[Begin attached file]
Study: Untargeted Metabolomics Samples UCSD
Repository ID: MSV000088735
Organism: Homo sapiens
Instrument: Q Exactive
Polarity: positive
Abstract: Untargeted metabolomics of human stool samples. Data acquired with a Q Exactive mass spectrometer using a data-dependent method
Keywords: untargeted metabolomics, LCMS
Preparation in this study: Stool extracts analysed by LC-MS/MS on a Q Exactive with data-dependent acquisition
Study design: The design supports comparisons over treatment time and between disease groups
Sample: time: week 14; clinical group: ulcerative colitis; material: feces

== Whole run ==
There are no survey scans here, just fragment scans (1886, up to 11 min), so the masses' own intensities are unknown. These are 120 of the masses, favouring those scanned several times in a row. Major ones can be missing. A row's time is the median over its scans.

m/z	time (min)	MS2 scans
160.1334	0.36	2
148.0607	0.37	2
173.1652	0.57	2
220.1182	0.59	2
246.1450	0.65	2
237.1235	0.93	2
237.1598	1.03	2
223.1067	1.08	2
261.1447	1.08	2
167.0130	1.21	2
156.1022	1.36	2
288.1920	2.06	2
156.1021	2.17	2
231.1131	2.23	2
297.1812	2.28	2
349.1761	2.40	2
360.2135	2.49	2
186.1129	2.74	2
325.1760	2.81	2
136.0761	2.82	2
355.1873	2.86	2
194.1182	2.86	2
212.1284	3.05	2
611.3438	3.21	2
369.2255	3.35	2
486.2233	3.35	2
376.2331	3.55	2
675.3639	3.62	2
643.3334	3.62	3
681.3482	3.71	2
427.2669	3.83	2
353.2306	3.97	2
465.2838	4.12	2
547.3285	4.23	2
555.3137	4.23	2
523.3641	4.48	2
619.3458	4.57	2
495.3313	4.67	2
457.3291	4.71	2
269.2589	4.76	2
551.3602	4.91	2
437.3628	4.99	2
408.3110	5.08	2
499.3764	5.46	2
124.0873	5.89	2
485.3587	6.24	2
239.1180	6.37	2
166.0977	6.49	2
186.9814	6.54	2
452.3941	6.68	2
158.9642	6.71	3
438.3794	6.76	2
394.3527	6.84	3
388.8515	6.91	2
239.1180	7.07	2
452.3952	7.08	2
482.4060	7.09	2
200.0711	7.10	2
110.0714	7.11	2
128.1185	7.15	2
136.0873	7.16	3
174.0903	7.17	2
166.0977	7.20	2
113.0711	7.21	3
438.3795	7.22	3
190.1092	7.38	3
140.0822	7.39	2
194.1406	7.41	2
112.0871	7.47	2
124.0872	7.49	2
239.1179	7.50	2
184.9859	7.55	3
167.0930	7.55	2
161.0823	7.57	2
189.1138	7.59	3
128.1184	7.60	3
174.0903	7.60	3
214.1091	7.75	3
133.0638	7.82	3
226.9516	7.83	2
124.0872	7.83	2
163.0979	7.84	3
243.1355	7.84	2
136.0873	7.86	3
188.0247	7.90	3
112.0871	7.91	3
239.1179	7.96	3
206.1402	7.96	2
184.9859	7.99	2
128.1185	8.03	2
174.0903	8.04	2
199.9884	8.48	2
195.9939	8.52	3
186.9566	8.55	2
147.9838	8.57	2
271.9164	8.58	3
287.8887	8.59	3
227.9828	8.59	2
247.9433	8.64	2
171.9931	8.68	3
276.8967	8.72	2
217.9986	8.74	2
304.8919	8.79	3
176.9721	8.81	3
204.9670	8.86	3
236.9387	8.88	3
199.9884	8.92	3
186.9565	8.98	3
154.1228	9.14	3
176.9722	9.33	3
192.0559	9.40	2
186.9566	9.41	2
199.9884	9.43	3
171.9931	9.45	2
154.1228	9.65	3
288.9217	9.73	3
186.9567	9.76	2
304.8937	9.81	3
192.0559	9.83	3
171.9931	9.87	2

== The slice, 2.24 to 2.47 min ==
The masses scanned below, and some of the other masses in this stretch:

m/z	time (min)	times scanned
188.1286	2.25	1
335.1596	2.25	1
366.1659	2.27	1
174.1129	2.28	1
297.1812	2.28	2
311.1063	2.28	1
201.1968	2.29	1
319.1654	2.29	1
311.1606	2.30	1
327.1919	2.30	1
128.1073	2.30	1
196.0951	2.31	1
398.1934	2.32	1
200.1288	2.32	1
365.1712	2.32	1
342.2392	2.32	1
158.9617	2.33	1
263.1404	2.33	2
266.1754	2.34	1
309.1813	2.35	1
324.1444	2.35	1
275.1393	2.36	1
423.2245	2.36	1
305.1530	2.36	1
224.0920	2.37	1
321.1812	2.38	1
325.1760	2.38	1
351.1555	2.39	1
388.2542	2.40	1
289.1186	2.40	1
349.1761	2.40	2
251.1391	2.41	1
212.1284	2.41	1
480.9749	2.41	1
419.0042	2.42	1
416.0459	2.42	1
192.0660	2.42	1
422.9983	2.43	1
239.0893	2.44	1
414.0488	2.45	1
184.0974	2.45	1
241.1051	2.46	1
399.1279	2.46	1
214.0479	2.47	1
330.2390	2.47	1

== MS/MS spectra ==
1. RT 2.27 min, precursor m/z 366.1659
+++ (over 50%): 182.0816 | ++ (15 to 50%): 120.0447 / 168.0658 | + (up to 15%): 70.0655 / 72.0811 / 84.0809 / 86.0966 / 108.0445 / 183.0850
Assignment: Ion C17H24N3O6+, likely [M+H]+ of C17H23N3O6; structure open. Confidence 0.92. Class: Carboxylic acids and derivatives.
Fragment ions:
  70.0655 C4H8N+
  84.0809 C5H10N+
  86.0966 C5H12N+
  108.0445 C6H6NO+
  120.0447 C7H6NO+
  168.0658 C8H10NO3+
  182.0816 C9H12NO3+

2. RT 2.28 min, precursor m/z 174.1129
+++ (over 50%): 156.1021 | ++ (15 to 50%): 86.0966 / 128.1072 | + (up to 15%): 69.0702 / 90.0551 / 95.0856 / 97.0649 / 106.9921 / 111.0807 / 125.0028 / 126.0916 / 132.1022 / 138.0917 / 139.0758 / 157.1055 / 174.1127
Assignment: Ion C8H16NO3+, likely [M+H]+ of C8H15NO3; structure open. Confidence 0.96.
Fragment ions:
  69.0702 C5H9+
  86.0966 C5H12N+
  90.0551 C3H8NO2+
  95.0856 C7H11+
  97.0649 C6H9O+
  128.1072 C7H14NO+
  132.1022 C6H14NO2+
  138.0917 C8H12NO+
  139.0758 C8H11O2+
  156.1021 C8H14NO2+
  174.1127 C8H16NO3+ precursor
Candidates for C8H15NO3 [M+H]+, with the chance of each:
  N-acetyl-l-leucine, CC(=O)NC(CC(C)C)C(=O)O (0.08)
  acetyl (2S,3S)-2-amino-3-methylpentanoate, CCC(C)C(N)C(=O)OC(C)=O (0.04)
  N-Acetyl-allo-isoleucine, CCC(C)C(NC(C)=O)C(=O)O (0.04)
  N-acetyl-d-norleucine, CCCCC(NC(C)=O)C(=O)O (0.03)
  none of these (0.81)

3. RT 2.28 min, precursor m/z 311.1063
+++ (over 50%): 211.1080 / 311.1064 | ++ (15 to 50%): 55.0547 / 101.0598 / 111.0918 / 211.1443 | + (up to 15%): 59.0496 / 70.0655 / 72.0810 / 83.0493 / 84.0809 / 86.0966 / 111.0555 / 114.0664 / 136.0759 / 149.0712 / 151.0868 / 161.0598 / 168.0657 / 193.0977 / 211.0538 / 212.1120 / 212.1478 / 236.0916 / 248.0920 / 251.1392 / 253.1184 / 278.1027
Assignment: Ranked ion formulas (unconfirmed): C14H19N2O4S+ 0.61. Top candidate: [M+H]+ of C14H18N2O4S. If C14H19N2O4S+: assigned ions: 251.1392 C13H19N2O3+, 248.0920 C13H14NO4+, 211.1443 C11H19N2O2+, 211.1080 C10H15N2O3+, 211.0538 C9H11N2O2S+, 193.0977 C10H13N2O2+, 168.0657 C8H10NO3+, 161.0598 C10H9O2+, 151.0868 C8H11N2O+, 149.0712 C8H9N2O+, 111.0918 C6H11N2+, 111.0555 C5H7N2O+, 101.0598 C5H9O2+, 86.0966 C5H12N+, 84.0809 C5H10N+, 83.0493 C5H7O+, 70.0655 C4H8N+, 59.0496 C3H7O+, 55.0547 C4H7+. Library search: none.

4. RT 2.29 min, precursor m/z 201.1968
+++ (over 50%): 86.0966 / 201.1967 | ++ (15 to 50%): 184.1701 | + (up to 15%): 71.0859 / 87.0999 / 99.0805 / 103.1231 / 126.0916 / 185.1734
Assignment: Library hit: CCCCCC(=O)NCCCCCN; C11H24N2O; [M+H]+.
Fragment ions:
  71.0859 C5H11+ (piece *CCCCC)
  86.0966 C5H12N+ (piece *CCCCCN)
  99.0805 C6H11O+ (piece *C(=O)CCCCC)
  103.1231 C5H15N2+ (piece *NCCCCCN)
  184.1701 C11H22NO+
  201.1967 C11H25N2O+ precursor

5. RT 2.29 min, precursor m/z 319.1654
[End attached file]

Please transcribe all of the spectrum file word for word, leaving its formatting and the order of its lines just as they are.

Study: Untargeted Metabolomics Samples UCSD
Repository ID: MSV000088735
Organism: Homo sapiens
Instrument: Q Exactive
Polarity: positive
Abstract: Untargeted metabolomics of human stool samples. Data acquired with a Q Exactive mass spectrometer using a data-dependent method
Keywords: untargeted metabolomics, LCMS
Preparation in this study: Stool extracts analysed by LC-MS/MS on a Q Exactive with data-dependent acquisition
Study design: The design supports comparisons over treatment time and between disease groups
Sample: time: week 14; clinical group: ulcerative colitis; material: feces

== Whole run ==
There are no survey scans here, just fragment scans (1886, up to 11 min), so the masses' own intensities are unknown. These are 120 of the masses, favouring those scanned several times in a row. Major ones can be missing. A row's time is the median over its scans.

m/z	time (min)	MS2 scans
160.1334	0.36	2
148.0607	0.37	2
173.1652	0.57	2
220.1182	0.59	2
246.1450	0.65	2
237.1235	0.93	2
237.1598	1.03	2
223.1067	1.08	2
261.1447	1.08	2
167.0130	1.21	2
156.1022	1.36	2
288.1920	2.06	2
156.1021	2.17	2
231.1131	2.23	2
297.1812	2.28	2
349.1761	2.40	2
360.2135	2.49	2
186.1129	2.74	2
325.1760	2.81	2
136.0761	2.82	2
355.1873	2.86	2
194.1182	2.86	2
212.1284	3.05	2
611.3438	3.21	2
369.2255	3.35	2
486.2233	3.35	2
376.2331	3.55	2
675.3639	3.62	2
643.3334	3.62	3
681.3482	3.71	2
427.2669	3.83	2
353.2306	3.97	2
465.2838	4.12	2
547.3285	4.23	2
555.3137	4.23	2
523.3641	4.48	2
619.3458	4.57	2
495.3313	4.67	2
457.3291	4.71	2
269.2589	4.76	2
551.3602	4.91	2
437.3628	4.99	2
408.3110	5.08	2
499.3764	5.46	2
124.0873	5.89	2
485.3587	6.24	2
239.1180	6.37	2
166.0977	6.49	2
186.9814	6.54	2
452.3941	6.68	2
158.9642	6.71	3
438.3794	6.76	2
394.3527	6.84	3
388.8515	6.91	2
239.1180	7.07	2
452.3952	7.08	2
482.4060	7.09	2
200.0711	7.10	2
110.0714	7.11	2
128.1185	7.15	2
136.0873	7.16	3
174.0903	7.17	2
166.0977	7.20	2
113.0711	7.21	3
438.3795	7.22	3
190.1092	7.38	3
140.0822	7.39	2
194.1406	7.41	2
112.0871	7.47	2
124.0872	7.49	2
239.1179	7.50	2
184.9859	7.55	3
167.0930	7.55	2
161.0823	7.57	2
189.1138	7.59	3
128.1184	7.60	3
174.0903	7.60	3
214.1091	7.75	3
133.0638	7.82	3
226.9516	7.83	2
124.0872	7.83	2
163.0979	7.84	3
243.1355	7.84	2
136.0873	7.86	3
188.0247	7.90	3
112.0871	7.91	3
239.1179	7.96	3
206.1402	7.96	2
184.9859	7.99	2
128.1185	8.03	2
174.0903	8.04	2
199.9884	8.48	2
195.9939	8.52	3
186.9566	8.55	2
147.9838	8.57	2
271.9164	8.58	3
287.8887	8.59	3
227.9828	8.59	2
247.9433	8.64	2
171.9931	8.68	3
276.8967	8.72	2
217.9986	8.74	2
304.8919	8.79	3
176.9721	8.81	3
204.9670	8.86	3
236.9387	8.88	3
199.9884	8.92	3
186.9565	8.98	3
154.1228	9.14	3
176.9722	9.33	3
192.0559	9.40	2
186.9566	9.41	2
199.9884	9.43	3
171.9931	9.45	2
154.1228	9.65	3
288.9217	9.73	3
186.9567	9.76	2
304.8937	9.81	3
192.0559	9.83	3
171.9931	9.87	2

== The slice, 2.24 to 2.47 min ==
The masses scanned below, and some of the other masses in this stretch:

m/z	time (min)	times scanned
188.1286	2.25	1
335.1596	2.25	1
366.1659	2.27	1
174.1129	2.28	1
297.1812	2.28	2
311.1063	2.28	1
201.1968	2.29	1
319.1654	2.29	1
311.1606	2.30	1
327.1919	2.30	1
128.1073	2.30	1
196.0951	2.31	1
398.1934	2.32	1
200.1288	2.32	1
365.1712	2.32	1
342.2392	2.32	1
158.9617	2.33	1
263.1404	2.33	2
266.1754	2.34	1
309.1813	2.35	1
324.1444	2.35	1
275.1393	2.36	1
423.2245	2.36	1
305.1530	2.36	1
224.0920	2.37	1
321.1812	2.38	1
325.1760	2.38	1
351.1555	2.39	1
388.2542	2.40	1
289.1186	2.40	1
349.1761	2.40	2
251.1391	2.41	1
212.1284	2.41	1
480.9749	2.41	1
419.0042	2.42	1
416.0459	2.42	1
192.0660	2.42	1
422.9983	2.43	1
239.0893	2.44	1
414.0488	2.45	1
184.0974	2.45	1
241.1051	2.46	1
399.1279	2.46	1
214.0479	2.47	1
330.2390	2.47	1

== MS/MS spectra ==
1. RT 2.27 min, precursor m/z 366.1659
+++ (over 50%): 182.0816 | ++ (15 to 50%): 120.0447 / 168.0658 | + (up to 15%): 70.0655 / 72.0811 / 84.0809 / 86.0966 / 108.0445 / 183.0850
Assignment: Ion C17H24N3O6+, likely [M+H]+ of C17H23N3O6; structure open. Confidence 0.92. Class: Carboxylic acids and derivatives.
Fragment ions:
  70.0655 C4H8N+
  84.0809 C5H10N+
  86.0966 C5H12N+
  108.0445 C6H6NO+
  120.0447 C7H6NO+
  168.0658 C8H10NO3+
  182.0816 C9H12NO3+

2. RT 2.28 min, precursor m/z 174.1129
+++ (over 50%): 156.1021 | ++ (15 to 50%): 86.0966 / 128.1072 | + (up to 15%): 69.0702 / 90.0551 / 95.0856 / 97.0649 / 106.9921 / 111.0807 / 125.0028 / 126.0916 / 132.1022 / 138.0917 / 139.0758 / 157.1055 / 174.1127
Assignment: Ion C8H16NO3+, likely [M+H]+ of C8H15NO3; structure open. Confidence 0.96.
Fragment ions:
  69.0702 C5H9+
  86.0966 C5H12N+
  90.0551 C3H8NO2+
  95.0856 C7H11+
  97.0649 C6H9O+
  128.1072 C7H14NO+
  132.1022 C6H14NO2+
  138.0917 C8H12NO+
  139.0758 C8H11O2+
  156.1021 C8H14NO2+
  174.1127 C8H16NO3+ precursor
Candidates for C8H15NO3 [M+H]+, with the chance of each:
  N-acetyl-l-leucine, CC(=O)NC(CC(C)C)C(=O)O (0.08)
  acetyl (2S,3S)-2-amino-3-methylpentanoate, CCC(C)C(N)C(=O)OC(C)=O (0.04)
  N-Acetyl-allo-isoleucine, CCC(C)C(NC(C)=O)C(=O)O (0.04)
  N-acetyl-d-norleucine, CCCCC(NC(C)=O)C(=O)O (0.03)
  none of these (0.81)

3. RT 2.28 min, precursor m/z 311.1063
+++ (over 50%): 211.1080 / 311.1064 | ++ (15 to 50%): 55.0547 / 101.0598 / 111.0918 / 211.1443 | + (up to 15%): 59.0496 / 70.0655 / 72.0810 / 83.0493 / 84.0809 / 86.0966 / 111.0555 / 114.0664 / 136.0759 / 149.0712 / 151.0868 / 161.0598 / 168.0657 / 193.0977 / 211.0538 / 212.1120 / 212.1478 / 236.0916 / 248.0920 / 251.1392 / 253.1184 / 278.1027
Assignment: Ranked ion formulas (unconfirmed): C14H19N2O4S+ 0.61. Top candidate: [M+H]+ of C14H18N2O4S. If C14H19N2O4S+: assigned ions: 251.1392 C13H19N2O3+, 248.0920 C13H14NO4+, 211.1443 C11H19N2O2+, 211.1080 C10H15N2O3+, 211.0538 C9H11N2O2S+, 193.0977 C10H13N2O2+, 168.0657 C8H10NO3+, 161.0598 C10H9O2+, 151.0868 C8H11N2O+, 149.0712 C8H9N2O+, 111.0918 C6H11N2+, 111.0555 C5H7N2O+, 101.0598 C5H9O2+, 86.0966 C5H12N+, 84.0809 C5H10N+, 83.0493 C5H7O+, 70.0655 C4H8N+, 59.0496 C3H7O+, 55.0547 C4H7+. Library search: none.

4. RT 2.29 min, precursor m/z 201.1968
+++ (over 50%): 86.0966 / 201.1967 | ++ (15 to 50%): 184.1701 | + (up to 15%): 71.0859 / 87.0999 / 99.0805 / 103.1231 / 126.0916 / 185.1734
Assignment: Library hit: CCCCCC(=O)NCCCCCN; C11H24N2O; [M+H]+.
Fragment ions:
  71.0859 C5H11+ (piece *CCCCC)
  86.0966 C5H12N+ (piece *CCCCCN)
  99.0805 C6H11O+ (piece *C(=O)CCCCC)
  103.1231 C5H15N2+ (piece *NCCCCCN)
  184.1701 C11H22NO+
  201.1967 C11H25N2O+ precursor

5. RT 2.29 min, precursor m/z 319.1654